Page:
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Warriors, Wise Women, and Spirit Beings in Missouri’s Indigenous Rock Art

Warriors, Wise Women, and Spirit Beings in Missouri’s Indigenous Rock Art Online

Several significant rock art sites were created during the Mississippian Period (AD 900 - 1400) in Missouri. This was the period of powerful domination by the Native American kingdom centered at Cahokia Mounds. Motifs found in the rock art generally belong to the tradition designated “Southeastern Ceremonial Complex” (formerly known as the Southern Death Cult). In this illustrated lecture, Dr. Fuller will explain the Cross-in-Circle, Mace, Bi-lobed Arrow, and Hand-and-Eye, and their significance to the peoples who once settled on the very land we now call home.

About Dr. Michael Fuller
Fuller is an expert in the archaeological discoveries of both the Old World and New World. He has directed large excavation projects in Syria and the Republic of Macedonia, plus served as a staff member on digs in Greece, Egypt, Jordan, England and the U.S. He received a doctorate degree in anthropology in 1986 and taught archaeology to thousands of students over a career of 40 years at St. Louis Community College. Fuller is an active field archaeologist, writer, lecturer and cruise ship speaker.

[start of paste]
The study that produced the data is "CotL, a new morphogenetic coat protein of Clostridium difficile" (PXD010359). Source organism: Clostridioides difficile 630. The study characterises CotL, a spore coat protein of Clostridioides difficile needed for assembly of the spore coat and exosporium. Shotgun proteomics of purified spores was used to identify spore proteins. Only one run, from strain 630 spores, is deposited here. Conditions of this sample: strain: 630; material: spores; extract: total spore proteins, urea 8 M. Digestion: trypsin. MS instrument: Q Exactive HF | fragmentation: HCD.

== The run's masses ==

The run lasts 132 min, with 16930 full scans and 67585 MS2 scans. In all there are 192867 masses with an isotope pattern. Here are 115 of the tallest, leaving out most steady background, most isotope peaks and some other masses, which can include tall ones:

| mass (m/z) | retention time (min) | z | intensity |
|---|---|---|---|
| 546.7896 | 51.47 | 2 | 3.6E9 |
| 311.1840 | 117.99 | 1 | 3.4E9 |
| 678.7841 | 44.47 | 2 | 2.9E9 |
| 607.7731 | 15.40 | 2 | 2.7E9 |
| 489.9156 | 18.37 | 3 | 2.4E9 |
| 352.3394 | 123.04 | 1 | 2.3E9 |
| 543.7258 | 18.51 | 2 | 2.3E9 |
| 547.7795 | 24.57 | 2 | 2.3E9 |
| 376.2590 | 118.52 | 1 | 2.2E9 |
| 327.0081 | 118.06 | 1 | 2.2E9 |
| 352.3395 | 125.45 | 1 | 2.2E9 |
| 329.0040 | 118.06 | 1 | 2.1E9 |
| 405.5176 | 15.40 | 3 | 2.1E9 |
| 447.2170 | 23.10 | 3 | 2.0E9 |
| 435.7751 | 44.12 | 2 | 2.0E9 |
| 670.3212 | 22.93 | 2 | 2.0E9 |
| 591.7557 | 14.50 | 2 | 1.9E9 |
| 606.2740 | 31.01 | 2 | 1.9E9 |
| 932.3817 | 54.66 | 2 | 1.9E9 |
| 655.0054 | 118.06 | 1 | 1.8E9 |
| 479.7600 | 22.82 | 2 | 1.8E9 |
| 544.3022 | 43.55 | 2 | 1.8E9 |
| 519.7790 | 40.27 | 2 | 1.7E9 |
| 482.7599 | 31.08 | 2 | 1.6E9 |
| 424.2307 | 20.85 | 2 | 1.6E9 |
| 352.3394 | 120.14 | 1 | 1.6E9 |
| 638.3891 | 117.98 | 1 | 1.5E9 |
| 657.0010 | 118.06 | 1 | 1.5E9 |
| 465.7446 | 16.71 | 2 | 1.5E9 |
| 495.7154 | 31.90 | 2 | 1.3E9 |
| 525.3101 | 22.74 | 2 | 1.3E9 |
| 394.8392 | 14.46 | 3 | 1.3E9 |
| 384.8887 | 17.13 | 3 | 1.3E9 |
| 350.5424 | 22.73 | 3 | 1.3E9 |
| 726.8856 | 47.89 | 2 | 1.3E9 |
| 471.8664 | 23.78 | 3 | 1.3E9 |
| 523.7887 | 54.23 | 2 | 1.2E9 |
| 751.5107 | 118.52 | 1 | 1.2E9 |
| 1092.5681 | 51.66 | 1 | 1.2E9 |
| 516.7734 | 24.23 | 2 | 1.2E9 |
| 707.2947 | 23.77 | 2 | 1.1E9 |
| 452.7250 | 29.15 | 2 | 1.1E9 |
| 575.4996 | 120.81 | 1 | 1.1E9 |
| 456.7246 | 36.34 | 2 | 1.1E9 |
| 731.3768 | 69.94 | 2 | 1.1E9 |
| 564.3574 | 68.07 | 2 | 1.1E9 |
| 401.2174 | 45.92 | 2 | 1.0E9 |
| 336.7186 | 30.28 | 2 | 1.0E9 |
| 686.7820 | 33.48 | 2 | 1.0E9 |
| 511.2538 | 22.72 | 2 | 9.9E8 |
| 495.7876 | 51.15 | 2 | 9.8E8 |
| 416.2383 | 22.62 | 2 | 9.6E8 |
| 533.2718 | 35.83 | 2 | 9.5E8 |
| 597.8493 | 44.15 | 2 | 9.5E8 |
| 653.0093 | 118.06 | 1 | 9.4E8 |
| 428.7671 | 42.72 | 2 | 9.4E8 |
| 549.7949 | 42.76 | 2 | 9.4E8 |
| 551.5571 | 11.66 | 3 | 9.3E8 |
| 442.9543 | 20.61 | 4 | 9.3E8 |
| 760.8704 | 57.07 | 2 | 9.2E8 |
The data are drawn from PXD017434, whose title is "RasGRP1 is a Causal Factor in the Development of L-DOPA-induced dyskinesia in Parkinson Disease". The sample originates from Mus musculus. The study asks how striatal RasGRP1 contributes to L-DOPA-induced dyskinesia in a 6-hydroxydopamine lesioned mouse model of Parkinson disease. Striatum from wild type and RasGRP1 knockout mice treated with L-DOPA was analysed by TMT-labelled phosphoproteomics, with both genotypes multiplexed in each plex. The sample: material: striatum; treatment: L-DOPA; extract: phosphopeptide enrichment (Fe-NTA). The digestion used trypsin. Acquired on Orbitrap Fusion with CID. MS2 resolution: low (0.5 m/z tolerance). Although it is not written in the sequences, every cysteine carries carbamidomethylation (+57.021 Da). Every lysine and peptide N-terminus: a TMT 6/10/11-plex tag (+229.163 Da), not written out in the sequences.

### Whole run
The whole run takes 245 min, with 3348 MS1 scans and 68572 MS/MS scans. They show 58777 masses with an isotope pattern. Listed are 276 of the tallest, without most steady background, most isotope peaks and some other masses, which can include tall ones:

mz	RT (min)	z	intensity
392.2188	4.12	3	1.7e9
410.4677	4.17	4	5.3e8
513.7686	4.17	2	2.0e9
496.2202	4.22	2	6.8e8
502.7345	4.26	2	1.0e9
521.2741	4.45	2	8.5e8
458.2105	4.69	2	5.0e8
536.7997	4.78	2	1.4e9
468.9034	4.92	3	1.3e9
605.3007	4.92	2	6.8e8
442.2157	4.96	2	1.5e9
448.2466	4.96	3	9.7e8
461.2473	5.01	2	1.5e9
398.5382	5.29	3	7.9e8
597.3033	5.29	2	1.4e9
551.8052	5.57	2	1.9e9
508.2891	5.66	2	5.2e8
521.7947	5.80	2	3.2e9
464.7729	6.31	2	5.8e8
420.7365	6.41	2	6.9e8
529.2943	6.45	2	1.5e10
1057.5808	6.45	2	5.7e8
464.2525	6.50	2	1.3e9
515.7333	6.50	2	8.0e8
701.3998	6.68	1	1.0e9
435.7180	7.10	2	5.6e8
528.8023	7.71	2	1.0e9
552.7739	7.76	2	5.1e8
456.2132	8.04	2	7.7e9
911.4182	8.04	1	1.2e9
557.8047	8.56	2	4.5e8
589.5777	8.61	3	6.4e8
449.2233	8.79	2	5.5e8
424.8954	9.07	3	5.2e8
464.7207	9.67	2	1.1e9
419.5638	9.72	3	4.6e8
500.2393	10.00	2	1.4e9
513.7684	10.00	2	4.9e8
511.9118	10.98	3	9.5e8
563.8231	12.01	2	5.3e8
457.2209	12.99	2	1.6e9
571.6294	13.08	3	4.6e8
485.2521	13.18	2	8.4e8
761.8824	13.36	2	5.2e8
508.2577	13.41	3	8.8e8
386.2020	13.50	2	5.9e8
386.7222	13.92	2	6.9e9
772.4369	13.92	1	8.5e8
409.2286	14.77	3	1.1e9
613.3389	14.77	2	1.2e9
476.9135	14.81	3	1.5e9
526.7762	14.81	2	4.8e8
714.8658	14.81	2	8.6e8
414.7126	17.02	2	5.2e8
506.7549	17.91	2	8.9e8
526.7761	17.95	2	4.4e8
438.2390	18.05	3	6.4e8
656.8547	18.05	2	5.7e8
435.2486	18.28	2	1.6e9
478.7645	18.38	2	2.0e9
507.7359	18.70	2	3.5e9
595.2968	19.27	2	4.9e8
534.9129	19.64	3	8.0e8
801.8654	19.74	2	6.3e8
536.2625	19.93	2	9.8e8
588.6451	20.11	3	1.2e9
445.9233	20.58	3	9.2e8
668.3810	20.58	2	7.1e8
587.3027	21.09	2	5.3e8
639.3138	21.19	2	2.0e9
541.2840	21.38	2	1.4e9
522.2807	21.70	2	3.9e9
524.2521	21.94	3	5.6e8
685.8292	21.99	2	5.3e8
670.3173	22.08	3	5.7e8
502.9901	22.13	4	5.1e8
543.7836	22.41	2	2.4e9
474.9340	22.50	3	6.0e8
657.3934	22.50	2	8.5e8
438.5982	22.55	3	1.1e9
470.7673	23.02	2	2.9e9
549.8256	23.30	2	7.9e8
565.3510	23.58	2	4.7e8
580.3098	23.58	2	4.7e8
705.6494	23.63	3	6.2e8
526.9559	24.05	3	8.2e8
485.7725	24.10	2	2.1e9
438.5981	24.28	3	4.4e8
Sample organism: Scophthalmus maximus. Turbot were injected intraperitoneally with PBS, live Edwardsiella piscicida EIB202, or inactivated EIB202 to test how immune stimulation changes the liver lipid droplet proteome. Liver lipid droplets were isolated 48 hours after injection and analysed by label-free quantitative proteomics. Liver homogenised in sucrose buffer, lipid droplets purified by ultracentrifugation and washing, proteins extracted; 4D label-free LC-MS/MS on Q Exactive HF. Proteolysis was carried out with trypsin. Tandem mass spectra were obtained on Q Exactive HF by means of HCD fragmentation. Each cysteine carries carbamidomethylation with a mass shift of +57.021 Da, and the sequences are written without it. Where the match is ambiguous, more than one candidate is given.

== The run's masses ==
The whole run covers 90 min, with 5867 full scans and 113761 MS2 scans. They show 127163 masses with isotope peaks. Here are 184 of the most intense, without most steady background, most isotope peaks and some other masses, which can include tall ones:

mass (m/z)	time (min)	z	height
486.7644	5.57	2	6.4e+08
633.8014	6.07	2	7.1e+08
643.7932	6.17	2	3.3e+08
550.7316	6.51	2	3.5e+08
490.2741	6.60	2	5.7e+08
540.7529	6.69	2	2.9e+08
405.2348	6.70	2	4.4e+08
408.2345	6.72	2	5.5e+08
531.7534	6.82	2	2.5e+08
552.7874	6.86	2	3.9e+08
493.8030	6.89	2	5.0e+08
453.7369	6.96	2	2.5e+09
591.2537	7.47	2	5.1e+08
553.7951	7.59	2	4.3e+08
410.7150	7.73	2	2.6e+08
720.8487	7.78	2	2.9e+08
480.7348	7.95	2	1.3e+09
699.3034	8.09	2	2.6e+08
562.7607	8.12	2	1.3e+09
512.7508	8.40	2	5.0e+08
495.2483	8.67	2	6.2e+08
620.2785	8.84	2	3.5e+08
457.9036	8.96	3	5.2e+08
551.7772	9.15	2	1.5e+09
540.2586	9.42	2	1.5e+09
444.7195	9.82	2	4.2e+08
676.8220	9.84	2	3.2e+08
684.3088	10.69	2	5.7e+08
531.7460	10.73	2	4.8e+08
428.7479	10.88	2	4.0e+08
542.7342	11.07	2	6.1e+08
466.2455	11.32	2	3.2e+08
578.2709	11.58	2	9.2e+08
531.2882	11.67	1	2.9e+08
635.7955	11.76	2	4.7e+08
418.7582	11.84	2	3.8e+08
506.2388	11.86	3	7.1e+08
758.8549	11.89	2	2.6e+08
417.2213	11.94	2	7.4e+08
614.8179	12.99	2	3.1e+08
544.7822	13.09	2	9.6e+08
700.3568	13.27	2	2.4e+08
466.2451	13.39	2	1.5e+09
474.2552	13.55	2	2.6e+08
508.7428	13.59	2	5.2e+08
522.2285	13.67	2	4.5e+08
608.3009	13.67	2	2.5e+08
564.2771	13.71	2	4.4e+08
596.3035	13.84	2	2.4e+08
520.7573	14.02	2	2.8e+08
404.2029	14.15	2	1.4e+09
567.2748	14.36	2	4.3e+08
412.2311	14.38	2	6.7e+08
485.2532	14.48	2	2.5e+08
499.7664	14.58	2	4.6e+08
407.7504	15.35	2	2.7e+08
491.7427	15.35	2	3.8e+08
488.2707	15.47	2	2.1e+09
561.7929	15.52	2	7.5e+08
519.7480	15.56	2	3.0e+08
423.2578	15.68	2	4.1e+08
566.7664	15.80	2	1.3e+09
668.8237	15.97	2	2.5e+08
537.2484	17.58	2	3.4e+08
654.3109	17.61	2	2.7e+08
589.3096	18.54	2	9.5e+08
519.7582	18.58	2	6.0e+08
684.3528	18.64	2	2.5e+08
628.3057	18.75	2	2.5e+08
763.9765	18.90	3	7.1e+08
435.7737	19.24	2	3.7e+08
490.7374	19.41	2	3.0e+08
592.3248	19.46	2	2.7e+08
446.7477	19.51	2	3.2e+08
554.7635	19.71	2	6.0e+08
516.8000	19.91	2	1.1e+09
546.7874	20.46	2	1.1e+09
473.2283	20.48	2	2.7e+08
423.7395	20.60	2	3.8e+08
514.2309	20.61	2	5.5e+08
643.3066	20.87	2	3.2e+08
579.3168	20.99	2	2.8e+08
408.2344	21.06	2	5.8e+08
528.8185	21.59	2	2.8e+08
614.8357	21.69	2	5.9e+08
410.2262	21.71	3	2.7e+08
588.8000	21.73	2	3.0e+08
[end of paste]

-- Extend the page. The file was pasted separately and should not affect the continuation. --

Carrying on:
Date:
Thursday, November 19, 2020
Time:
1:15pm - 2:15pm
Time Zone:
Central Time - US & Canada (change)
Categories:
  Libraries Speaker Series  
Online:
This is an online event. Event URL will be sent via registration email.

Registration is required. There are 186 seats available.